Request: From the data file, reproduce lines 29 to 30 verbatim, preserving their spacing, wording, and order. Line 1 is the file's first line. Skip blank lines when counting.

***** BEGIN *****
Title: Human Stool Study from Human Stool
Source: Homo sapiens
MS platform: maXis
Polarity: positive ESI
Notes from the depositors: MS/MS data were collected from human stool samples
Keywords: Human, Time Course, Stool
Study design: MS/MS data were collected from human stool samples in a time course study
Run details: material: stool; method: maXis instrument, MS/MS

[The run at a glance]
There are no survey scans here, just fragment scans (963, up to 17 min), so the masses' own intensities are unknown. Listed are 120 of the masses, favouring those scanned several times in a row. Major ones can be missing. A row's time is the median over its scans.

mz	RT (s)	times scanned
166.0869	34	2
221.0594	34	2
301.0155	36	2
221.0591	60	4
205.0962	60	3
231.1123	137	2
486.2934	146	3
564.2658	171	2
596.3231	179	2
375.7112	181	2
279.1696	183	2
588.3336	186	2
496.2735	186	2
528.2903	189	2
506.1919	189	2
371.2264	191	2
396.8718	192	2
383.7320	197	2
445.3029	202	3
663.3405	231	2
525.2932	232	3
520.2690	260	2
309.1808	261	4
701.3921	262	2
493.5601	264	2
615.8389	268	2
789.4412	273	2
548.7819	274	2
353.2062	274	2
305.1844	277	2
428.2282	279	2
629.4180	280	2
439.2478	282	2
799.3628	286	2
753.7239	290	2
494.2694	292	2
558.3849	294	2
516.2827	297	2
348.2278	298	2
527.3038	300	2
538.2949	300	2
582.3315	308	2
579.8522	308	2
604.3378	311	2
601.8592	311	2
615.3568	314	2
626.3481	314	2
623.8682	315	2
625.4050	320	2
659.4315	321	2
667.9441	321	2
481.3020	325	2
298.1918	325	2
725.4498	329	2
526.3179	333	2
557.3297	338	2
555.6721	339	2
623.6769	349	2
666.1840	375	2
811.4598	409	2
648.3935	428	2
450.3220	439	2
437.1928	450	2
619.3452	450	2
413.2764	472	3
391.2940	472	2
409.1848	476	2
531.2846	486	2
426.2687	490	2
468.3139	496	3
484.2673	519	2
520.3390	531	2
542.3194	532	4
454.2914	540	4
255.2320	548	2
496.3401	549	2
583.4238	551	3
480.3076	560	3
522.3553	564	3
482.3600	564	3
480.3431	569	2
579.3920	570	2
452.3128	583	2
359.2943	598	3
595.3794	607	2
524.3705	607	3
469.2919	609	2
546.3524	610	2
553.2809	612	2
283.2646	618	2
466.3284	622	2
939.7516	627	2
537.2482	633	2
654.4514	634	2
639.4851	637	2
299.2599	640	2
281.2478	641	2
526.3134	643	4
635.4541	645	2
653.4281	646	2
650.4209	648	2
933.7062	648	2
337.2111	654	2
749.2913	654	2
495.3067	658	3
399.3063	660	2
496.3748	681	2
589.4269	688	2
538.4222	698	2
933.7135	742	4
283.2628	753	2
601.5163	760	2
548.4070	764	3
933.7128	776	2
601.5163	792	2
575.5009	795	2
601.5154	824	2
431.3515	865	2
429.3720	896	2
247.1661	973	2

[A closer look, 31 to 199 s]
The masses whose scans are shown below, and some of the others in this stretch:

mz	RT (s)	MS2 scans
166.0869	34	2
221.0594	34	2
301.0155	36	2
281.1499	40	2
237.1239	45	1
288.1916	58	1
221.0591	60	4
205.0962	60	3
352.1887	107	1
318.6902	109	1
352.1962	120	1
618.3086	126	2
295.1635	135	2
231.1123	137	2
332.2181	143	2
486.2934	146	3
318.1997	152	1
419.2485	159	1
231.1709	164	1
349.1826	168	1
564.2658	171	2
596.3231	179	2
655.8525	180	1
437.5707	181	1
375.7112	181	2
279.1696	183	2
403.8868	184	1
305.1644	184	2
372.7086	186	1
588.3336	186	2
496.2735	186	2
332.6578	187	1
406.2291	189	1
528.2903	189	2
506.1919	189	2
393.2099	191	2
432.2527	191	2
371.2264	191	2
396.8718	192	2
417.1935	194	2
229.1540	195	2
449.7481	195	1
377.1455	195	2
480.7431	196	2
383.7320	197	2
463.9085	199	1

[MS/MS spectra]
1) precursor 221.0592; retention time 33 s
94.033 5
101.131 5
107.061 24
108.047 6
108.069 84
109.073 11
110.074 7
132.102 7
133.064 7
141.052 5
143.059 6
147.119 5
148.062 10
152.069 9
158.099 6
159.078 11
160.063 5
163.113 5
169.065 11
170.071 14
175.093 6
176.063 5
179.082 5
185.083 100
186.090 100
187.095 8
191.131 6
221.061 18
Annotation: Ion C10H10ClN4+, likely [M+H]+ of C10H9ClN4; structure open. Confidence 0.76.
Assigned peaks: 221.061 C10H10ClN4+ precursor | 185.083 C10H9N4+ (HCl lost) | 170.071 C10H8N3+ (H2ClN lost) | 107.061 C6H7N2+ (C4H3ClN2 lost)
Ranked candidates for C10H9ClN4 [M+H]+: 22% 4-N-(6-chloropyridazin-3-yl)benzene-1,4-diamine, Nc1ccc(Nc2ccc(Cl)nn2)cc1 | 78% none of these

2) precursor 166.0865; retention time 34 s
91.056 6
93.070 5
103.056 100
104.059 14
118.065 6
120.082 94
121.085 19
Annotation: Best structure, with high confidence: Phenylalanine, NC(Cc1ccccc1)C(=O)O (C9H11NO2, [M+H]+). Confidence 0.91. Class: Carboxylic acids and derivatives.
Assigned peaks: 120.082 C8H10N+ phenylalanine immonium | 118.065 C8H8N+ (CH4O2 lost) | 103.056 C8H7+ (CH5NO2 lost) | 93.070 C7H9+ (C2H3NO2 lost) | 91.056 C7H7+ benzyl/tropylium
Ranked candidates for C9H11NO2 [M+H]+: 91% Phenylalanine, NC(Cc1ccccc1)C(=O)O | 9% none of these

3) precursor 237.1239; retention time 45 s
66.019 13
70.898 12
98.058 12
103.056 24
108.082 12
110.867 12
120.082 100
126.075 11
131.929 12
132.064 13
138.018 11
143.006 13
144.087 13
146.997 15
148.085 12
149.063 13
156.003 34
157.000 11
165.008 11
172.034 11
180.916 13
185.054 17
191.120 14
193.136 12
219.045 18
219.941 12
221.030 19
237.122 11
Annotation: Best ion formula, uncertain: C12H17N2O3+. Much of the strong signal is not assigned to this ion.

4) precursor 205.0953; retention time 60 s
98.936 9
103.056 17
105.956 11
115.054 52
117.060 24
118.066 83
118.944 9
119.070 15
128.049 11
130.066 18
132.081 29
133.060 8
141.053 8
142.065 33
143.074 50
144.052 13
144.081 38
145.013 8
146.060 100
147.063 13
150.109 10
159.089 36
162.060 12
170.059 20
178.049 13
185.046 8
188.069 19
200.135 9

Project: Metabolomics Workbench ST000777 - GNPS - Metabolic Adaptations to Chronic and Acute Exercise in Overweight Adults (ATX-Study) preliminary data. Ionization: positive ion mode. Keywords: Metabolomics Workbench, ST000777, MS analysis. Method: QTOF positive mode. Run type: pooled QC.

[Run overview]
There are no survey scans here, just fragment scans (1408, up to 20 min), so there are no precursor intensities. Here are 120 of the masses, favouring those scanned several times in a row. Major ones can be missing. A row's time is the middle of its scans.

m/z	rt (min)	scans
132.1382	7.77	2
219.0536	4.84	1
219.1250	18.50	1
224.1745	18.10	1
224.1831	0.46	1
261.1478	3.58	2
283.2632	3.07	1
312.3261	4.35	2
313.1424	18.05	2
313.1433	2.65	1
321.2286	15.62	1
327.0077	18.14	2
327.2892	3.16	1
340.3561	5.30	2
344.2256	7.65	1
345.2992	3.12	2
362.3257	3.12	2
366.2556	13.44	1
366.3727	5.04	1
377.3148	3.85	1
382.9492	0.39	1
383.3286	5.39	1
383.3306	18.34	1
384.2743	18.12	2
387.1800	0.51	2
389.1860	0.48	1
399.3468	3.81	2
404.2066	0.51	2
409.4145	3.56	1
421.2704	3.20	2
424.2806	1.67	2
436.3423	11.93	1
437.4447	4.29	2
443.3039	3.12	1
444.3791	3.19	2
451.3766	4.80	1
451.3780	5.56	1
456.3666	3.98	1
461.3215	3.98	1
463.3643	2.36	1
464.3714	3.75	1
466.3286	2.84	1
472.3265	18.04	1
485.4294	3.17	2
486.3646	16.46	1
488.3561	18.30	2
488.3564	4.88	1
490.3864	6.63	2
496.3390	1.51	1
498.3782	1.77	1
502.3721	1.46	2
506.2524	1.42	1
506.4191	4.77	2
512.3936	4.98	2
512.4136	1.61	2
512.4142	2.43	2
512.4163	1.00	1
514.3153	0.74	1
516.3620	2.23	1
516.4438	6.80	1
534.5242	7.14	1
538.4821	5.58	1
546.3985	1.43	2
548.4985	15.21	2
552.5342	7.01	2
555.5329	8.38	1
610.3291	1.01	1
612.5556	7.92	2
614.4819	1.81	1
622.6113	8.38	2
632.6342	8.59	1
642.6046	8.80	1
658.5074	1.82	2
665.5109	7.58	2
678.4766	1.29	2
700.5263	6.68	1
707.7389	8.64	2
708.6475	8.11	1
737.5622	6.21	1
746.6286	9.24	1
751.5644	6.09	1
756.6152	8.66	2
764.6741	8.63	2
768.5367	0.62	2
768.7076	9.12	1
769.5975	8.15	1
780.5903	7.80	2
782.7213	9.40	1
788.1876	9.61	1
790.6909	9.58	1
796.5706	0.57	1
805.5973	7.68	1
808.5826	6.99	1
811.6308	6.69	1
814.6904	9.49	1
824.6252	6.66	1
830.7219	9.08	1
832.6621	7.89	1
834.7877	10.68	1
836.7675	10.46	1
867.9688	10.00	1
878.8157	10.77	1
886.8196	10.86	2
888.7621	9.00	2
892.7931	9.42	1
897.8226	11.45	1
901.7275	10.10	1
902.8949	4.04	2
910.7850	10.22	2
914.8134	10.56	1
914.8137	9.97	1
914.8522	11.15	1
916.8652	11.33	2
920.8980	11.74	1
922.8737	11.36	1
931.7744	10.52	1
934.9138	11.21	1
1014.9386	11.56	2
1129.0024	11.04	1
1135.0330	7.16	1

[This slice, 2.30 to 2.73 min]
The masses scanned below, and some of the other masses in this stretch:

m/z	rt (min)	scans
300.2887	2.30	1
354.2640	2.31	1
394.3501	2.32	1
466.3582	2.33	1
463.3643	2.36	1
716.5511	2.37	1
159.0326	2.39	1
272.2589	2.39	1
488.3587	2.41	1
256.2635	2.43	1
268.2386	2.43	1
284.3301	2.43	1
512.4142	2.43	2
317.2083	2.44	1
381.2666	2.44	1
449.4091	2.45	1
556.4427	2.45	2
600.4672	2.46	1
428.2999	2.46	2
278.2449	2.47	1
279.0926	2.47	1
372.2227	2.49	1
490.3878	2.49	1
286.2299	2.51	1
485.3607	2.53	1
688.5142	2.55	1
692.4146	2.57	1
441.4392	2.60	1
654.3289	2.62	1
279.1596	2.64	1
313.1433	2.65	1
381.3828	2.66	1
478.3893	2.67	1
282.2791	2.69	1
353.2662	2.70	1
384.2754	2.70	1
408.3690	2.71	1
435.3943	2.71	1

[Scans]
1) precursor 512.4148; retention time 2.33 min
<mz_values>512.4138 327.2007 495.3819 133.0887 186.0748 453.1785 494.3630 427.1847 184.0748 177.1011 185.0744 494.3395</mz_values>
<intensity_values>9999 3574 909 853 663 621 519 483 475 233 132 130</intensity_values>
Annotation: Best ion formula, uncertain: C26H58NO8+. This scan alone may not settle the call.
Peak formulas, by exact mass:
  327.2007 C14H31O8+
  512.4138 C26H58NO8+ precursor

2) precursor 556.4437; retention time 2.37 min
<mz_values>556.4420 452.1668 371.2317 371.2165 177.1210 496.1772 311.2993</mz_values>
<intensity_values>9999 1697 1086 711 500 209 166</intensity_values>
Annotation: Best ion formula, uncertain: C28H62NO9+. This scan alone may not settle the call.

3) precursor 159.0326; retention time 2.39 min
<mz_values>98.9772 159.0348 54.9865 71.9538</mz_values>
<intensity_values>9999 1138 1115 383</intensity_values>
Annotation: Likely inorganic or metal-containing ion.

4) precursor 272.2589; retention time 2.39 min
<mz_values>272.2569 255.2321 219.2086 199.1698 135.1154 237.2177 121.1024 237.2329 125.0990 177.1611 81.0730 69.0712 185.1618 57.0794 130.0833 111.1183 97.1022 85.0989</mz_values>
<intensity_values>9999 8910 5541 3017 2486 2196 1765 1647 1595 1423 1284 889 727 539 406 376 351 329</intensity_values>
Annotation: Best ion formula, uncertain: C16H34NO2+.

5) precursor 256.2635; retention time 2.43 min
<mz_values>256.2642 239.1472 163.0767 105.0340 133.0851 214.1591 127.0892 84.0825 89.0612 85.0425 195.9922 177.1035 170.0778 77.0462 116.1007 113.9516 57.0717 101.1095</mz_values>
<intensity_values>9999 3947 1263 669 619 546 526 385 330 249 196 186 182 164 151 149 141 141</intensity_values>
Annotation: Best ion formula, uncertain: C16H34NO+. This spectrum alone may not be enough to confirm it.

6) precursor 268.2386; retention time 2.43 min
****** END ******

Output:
383.7320	197	2
445.3029	202	3